In this chapter, I trace the global anticocaine movement born in the early twentieth century, which culminated at mid-century in a full-blown global prohibition around cocaine — a regime restricting producing regions in the Andes as well as production, medical usage, and illicit use in consuming sites such as the United States. The rise of twentieth-century narcotics control is the subject of a vast literature not only because this system’s paradoxical legacies...

III: ILLICIT COCAINE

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CHAPTER 6 Birth of the Narcos: Pan-American Illicit Networks, 1945–1965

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pp. 245-290

Between 1947 and 1964, a wholly new class of international cocaine traffickers swiftly arose, formed by little-known Peruvians, Bolivians, Cubans, Chileans, Mexicans, Brazilians, and Argentines. These men — and often daring young women — while pursued by overseas drug agents, pioneered the business of illicit cocaine, a drug whose small-scale production in eastern Peru had remained...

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CHAPTER 7 The Drug Boom (1965–1975) and Beyond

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pp. 291-324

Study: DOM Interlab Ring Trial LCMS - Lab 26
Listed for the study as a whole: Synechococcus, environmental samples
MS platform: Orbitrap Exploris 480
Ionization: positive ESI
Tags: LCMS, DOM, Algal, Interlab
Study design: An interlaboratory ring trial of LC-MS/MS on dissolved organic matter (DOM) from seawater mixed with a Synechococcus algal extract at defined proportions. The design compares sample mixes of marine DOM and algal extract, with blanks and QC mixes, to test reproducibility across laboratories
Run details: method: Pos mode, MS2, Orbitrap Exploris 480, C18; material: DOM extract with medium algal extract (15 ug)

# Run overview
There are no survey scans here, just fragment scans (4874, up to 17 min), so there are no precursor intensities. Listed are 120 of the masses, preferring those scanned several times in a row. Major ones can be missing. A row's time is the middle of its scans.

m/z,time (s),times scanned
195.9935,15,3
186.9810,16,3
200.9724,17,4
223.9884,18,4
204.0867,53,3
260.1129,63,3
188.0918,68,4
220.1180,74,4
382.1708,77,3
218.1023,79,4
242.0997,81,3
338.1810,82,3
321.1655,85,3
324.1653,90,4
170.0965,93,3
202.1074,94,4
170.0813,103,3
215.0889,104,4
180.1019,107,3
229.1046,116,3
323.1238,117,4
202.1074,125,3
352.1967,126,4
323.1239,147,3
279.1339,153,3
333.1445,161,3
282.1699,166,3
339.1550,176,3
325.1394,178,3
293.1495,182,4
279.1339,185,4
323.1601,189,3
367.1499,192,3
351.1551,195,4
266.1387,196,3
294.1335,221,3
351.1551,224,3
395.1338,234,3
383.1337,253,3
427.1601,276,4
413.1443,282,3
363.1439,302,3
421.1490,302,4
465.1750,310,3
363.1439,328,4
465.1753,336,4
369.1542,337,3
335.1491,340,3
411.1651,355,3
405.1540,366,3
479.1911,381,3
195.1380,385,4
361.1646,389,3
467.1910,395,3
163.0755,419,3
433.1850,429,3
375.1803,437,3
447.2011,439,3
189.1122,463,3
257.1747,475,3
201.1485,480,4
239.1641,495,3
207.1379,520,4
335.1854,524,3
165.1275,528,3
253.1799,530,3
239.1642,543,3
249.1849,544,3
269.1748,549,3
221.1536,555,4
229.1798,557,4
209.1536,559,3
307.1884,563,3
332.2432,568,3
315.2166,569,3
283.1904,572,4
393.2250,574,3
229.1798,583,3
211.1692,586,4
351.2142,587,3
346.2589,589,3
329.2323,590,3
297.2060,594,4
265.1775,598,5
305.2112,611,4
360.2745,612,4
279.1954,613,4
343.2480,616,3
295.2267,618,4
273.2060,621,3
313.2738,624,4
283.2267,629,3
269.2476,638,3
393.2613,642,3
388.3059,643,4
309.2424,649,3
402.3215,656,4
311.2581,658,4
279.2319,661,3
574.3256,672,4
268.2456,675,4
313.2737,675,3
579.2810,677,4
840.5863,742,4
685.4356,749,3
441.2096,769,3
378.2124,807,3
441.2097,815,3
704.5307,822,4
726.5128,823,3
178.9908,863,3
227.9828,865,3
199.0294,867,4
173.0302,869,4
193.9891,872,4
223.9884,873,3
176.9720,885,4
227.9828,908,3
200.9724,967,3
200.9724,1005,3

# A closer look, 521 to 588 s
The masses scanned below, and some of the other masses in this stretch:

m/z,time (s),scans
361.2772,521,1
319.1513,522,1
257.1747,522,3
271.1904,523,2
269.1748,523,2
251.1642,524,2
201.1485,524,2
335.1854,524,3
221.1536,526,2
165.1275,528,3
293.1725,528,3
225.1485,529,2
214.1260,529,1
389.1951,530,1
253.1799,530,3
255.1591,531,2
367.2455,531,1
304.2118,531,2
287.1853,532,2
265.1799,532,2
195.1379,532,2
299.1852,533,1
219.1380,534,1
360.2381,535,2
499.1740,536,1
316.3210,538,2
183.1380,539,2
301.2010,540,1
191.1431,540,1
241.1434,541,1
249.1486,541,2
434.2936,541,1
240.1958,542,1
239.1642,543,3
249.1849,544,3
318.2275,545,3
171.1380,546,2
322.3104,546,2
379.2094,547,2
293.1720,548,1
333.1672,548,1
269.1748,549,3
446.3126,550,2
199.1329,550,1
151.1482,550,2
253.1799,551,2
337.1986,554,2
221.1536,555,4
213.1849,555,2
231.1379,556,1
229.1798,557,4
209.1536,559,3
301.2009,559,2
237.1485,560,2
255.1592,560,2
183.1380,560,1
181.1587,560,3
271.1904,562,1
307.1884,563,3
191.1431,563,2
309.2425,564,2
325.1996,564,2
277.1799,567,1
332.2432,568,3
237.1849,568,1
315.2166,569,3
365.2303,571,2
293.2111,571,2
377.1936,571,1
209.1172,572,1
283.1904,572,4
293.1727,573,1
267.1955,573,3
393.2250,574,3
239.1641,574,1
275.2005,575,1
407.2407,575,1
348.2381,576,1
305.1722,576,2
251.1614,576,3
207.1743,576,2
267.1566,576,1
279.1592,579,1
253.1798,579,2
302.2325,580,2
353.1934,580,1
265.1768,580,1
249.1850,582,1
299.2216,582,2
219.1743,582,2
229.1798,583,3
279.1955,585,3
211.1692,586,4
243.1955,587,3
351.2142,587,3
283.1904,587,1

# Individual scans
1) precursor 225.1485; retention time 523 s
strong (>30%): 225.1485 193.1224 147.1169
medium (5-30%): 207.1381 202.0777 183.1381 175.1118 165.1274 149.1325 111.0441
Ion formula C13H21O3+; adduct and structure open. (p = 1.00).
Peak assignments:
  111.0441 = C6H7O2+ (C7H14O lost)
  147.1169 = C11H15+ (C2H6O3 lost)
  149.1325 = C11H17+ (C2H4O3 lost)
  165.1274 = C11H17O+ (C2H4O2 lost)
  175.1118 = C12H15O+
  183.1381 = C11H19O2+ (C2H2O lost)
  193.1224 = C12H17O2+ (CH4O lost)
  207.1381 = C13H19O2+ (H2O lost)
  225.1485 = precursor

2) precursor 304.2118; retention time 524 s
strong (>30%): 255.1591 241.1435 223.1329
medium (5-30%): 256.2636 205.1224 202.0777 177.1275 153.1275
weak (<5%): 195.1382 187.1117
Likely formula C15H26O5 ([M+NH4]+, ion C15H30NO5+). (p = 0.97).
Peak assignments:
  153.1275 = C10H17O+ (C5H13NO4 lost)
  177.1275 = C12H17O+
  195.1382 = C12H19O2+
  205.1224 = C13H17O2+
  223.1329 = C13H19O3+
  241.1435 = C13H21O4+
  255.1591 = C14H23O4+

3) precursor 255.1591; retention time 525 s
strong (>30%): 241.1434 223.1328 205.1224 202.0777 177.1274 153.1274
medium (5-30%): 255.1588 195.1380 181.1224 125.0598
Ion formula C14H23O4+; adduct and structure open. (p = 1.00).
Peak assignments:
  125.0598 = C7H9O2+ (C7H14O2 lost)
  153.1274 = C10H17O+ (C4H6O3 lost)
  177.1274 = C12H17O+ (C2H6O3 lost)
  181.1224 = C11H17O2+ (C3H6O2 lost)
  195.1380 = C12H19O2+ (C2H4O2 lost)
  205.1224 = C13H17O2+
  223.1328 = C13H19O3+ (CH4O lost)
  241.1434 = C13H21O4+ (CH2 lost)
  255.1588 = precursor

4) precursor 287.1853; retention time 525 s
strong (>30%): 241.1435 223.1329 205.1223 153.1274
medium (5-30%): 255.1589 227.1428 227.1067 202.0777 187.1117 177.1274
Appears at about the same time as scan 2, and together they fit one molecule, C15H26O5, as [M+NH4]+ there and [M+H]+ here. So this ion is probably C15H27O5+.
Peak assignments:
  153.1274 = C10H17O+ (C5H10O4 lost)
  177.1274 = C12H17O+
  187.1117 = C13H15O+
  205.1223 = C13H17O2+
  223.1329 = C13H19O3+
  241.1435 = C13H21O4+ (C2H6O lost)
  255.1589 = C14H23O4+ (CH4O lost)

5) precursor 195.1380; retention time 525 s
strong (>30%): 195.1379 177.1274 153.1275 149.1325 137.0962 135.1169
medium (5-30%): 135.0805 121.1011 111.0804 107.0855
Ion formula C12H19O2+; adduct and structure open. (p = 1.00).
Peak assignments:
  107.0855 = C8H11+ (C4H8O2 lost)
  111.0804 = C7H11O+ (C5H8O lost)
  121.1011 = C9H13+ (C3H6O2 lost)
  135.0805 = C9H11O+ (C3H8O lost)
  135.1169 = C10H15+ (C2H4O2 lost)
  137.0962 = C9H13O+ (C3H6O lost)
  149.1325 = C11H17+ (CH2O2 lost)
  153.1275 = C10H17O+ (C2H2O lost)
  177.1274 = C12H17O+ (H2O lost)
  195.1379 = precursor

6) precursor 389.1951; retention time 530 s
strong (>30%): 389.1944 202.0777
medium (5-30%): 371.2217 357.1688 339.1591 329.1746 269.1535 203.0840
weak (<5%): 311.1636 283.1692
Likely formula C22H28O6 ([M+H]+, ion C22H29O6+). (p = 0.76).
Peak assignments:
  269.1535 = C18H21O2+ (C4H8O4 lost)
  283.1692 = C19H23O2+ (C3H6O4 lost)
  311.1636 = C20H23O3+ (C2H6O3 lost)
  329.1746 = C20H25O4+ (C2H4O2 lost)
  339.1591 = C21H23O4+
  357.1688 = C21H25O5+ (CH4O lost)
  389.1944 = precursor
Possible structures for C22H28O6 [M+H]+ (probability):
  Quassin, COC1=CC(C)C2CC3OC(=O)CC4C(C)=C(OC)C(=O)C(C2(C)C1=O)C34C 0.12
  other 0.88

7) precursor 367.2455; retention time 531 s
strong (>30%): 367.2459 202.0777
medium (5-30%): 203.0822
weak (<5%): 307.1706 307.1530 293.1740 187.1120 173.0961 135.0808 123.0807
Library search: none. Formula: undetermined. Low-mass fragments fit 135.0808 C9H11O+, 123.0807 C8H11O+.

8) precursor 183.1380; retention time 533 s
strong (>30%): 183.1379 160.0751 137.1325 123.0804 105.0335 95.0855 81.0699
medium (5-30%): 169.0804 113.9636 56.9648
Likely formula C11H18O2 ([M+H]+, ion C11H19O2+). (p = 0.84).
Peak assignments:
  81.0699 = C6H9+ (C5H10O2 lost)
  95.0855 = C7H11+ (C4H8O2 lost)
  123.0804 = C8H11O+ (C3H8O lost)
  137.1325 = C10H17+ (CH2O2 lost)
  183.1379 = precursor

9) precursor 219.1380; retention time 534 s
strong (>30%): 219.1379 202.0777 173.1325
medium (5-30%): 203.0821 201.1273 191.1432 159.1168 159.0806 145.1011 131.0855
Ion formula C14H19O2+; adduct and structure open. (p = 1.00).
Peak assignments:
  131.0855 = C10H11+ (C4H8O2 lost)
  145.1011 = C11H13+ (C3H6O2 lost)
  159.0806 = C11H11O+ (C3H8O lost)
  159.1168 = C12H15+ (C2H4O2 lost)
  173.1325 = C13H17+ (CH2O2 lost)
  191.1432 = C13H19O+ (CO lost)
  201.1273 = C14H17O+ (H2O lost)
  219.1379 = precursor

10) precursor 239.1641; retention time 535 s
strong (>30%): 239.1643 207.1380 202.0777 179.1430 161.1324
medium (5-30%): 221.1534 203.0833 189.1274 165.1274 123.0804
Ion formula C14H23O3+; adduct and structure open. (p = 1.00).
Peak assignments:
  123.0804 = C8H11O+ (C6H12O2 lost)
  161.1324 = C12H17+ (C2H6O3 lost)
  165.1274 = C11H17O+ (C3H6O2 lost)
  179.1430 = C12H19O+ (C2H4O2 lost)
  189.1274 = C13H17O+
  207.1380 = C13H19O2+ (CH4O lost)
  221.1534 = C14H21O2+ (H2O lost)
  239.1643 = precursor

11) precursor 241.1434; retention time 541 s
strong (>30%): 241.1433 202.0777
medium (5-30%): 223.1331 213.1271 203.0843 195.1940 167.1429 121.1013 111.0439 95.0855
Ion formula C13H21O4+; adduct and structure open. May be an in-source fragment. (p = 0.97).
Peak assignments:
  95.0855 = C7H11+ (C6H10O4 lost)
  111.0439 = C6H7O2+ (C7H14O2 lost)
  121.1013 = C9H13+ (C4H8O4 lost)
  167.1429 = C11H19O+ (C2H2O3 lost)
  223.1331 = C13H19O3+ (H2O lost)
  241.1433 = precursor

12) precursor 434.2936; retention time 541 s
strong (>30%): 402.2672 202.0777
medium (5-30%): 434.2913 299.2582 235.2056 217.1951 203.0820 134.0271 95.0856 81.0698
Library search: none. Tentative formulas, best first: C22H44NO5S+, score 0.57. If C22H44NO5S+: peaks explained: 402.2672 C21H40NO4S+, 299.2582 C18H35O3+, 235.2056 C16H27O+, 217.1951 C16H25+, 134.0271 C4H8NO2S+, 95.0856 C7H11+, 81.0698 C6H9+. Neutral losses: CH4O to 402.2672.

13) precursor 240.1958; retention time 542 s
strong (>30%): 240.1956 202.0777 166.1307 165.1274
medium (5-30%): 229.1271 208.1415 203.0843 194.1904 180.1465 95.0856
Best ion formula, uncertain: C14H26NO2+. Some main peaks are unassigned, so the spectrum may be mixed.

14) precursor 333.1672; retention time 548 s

Reflecting on cocaine’s long journey over time, from its heroic commercial and nationalist origins in the nineteenth century through its contested decline as a legal commodity during the first half of the twentieth century to its politics-driven shift underground after World War II, here I focus on three changes that would unleash the drug’s illicit boom by the 1960s and 1970s. These were, first, the collapse of postwar development schemes for Peru’s Huallaga Valley...

APPENDIX: Quantifying Cocaine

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pp. 325-336

Notes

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pp. 337-376

Bibliographic Essay: A Guide to the Historiography of Cocaine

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pp. 377-384

Bibliography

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pp. 385-412

Index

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pp. 413-442